Retropharyngeal Cellulitis

Chapter 130

Retropharyngeal Cellulitis


Acute pharyngitis is common in childhood and most often affects children <of three 3 years of age. The most likely causal organism is Haemophilus influenzae. Retropharyngeal cellulitis or abscess in children is usually secondary to acute pharyngitis. In adults, infection is usually due to penetrating injury, and gram-positive cocci are the most common pathogen.

Clinical Findings

Patients often present with fever with the sensation of a lump in the throat. Patients also complain of a choking feeling and difficulty in swallowing. Inspection of the pharynx will reveal edema and redness.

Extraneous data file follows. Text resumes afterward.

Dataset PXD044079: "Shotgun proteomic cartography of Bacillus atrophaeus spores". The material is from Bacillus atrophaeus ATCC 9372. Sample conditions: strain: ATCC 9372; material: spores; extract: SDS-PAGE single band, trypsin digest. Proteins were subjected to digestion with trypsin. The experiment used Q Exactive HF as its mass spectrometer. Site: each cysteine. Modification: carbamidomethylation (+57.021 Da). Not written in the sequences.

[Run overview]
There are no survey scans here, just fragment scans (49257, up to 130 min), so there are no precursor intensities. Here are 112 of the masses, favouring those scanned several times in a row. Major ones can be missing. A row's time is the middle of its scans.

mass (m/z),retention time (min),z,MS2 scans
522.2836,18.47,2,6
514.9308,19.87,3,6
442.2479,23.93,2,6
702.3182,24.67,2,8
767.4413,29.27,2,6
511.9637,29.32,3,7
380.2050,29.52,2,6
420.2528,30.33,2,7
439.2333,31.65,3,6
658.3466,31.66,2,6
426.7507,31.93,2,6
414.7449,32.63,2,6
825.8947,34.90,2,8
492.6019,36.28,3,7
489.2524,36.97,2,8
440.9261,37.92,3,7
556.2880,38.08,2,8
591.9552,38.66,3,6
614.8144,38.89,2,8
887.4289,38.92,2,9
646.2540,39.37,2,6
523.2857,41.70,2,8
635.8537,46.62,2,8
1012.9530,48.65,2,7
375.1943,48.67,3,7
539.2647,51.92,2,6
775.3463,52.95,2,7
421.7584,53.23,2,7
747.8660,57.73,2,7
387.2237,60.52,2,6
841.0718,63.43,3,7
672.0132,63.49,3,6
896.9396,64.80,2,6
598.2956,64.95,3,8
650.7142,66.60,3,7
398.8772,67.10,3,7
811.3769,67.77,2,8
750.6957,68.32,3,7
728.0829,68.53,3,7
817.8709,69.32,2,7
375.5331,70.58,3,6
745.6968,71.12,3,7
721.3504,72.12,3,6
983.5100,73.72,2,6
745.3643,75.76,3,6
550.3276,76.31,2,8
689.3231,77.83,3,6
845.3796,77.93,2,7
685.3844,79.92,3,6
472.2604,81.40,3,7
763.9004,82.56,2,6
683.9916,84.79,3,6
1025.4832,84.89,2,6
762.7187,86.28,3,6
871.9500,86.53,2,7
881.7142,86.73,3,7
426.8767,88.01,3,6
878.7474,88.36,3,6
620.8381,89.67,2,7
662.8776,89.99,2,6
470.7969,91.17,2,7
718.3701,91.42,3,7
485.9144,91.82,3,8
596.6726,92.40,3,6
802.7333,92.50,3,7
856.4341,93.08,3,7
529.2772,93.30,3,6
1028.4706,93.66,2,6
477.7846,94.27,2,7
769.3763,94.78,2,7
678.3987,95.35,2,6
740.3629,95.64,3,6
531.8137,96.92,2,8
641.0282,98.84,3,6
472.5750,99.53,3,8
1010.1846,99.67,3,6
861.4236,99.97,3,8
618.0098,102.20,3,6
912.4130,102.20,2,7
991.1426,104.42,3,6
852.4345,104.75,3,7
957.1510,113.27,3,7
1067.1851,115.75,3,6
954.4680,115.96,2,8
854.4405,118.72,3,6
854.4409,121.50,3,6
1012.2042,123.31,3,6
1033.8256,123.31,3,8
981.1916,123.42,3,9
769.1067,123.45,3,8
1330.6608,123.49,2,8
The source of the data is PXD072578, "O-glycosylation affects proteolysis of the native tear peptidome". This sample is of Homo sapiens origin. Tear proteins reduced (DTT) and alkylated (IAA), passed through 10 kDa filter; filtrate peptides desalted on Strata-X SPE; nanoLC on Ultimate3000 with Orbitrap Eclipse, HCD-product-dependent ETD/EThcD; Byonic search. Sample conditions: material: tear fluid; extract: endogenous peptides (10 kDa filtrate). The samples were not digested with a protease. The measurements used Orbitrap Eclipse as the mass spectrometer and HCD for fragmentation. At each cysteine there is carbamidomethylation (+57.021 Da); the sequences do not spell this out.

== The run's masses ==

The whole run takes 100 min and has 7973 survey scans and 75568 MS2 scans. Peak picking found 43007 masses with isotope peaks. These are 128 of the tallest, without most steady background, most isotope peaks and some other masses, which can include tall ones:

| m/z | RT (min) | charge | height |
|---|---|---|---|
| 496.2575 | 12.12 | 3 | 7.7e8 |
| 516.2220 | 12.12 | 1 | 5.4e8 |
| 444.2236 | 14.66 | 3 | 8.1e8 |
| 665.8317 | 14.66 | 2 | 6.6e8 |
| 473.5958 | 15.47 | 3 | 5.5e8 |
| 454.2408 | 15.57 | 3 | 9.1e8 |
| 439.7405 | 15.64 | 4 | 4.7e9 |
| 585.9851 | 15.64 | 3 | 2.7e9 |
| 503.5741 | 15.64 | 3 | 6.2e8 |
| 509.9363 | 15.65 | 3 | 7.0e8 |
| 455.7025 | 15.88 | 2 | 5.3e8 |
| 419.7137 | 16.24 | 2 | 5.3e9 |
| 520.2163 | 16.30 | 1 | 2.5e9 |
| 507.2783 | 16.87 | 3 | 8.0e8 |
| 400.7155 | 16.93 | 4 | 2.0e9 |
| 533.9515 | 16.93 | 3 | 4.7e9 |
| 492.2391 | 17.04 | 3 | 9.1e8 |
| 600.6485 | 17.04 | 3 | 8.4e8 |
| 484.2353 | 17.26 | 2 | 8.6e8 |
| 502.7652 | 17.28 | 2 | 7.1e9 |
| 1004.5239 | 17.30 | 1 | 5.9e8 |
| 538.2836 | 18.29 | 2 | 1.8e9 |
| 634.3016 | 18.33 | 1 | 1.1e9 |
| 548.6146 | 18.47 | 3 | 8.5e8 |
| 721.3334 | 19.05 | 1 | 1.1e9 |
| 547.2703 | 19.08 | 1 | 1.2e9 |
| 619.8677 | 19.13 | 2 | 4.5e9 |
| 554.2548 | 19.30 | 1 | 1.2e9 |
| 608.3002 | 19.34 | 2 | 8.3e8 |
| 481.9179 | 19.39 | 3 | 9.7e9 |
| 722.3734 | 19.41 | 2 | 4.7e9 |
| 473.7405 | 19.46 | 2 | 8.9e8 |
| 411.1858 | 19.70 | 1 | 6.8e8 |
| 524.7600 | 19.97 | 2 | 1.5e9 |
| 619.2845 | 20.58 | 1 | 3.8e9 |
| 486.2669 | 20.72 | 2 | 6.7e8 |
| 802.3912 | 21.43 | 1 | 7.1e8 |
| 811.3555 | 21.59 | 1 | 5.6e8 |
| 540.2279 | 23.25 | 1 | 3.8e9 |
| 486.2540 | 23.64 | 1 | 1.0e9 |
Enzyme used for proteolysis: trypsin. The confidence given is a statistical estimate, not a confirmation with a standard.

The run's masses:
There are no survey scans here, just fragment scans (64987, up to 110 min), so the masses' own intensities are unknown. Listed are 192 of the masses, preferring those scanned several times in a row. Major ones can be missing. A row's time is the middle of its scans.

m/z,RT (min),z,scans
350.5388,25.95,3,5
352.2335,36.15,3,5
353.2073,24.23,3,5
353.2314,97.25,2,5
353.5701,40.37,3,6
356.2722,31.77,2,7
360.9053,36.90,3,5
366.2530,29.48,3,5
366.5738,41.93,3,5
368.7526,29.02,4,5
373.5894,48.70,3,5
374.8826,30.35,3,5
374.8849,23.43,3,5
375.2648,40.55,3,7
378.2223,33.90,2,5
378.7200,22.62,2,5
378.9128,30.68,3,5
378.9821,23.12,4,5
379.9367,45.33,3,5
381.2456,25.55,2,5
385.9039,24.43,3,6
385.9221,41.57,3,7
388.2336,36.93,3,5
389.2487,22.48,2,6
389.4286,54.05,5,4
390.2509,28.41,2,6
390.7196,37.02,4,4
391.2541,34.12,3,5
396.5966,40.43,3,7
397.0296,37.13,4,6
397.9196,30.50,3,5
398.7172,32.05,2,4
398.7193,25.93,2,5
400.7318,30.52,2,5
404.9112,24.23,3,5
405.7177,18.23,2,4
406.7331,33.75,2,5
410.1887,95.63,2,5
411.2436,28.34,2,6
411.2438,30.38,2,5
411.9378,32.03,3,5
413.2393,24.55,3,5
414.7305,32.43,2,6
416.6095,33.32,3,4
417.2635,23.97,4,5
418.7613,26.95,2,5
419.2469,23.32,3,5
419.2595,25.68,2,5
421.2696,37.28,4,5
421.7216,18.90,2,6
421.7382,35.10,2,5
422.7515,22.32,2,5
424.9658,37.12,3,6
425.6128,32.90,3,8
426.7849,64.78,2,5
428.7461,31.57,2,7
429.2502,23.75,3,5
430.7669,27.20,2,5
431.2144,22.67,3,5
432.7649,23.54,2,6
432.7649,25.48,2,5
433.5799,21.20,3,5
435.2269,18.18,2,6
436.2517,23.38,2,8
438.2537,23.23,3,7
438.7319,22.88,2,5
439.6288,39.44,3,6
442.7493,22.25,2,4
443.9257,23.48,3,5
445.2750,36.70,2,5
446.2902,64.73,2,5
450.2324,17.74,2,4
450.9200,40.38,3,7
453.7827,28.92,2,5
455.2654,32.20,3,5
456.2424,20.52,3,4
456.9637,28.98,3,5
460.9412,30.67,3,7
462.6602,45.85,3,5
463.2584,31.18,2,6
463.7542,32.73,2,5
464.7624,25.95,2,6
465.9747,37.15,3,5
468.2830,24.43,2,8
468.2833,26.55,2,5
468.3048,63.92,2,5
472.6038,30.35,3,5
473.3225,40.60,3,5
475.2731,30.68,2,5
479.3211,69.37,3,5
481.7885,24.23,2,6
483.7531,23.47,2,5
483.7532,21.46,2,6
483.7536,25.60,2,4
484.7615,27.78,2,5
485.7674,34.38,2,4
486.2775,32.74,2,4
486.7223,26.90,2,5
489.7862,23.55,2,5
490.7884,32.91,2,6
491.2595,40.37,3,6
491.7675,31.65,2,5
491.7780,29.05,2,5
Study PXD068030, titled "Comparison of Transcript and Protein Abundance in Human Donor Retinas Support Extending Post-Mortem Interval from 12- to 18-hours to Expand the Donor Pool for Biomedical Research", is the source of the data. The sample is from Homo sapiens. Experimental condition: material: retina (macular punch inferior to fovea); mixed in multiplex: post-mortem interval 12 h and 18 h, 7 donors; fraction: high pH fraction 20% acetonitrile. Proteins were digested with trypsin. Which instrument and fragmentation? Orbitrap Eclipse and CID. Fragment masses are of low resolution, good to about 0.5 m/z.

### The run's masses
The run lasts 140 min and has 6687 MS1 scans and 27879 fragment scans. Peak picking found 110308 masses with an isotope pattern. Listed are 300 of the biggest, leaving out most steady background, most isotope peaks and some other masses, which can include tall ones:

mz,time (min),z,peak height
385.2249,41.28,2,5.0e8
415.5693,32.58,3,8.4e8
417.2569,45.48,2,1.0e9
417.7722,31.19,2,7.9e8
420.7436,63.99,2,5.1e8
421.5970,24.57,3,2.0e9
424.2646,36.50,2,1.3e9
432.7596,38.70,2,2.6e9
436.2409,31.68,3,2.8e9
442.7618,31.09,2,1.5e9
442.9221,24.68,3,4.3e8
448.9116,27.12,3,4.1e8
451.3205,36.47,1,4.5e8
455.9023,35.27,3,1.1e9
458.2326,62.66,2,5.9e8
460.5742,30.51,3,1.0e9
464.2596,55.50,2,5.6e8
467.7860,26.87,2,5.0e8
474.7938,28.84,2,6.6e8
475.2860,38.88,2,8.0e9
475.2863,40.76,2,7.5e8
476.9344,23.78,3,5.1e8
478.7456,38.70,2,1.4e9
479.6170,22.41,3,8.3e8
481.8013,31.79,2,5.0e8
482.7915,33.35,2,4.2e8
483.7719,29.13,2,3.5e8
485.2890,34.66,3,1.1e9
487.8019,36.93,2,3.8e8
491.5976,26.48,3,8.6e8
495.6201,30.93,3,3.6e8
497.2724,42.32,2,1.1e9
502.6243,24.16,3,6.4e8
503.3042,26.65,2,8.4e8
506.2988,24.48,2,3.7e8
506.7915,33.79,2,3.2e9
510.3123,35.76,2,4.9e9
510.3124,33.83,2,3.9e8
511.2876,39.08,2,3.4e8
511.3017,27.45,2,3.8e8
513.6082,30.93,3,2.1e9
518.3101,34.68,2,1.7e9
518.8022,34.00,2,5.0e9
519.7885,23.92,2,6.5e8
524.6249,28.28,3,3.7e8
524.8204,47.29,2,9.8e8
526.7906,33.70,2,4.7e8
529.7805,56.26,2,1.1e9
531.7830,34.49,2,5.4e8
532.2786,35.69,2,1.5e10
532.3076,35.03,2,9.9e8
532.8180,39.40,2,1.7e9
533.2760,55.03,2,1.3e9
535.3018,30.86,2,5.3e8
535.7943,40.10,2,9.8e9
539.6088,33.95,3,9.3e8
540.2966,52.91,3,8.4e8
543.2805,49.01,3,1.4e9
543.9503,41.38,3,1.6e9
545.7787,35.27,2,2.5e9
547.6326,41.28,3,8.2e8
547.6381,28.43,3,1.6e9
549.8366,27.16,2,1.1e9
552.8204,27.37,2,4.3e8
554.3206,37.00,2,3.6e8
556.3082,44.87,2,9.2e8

From the pharynx, microorganisms can spread to the retropharyngeal nodes resulting in suppurative lymphadenitis. If treatment is delayed, lymphadenitis can lead to retropharyngeal cellulitis and abscess formation.


Acute pharyngitis and lymphadenitis can be readily controlled with antibiotics. Retropharyngeal abscess should be surgically managed expediently because rapid enlargement may lead to airway compromise.

Dec 27, 2015 | Posted by in HEAD & NECK IMAGING | Comments Off on Retropharyngeal Cellulitis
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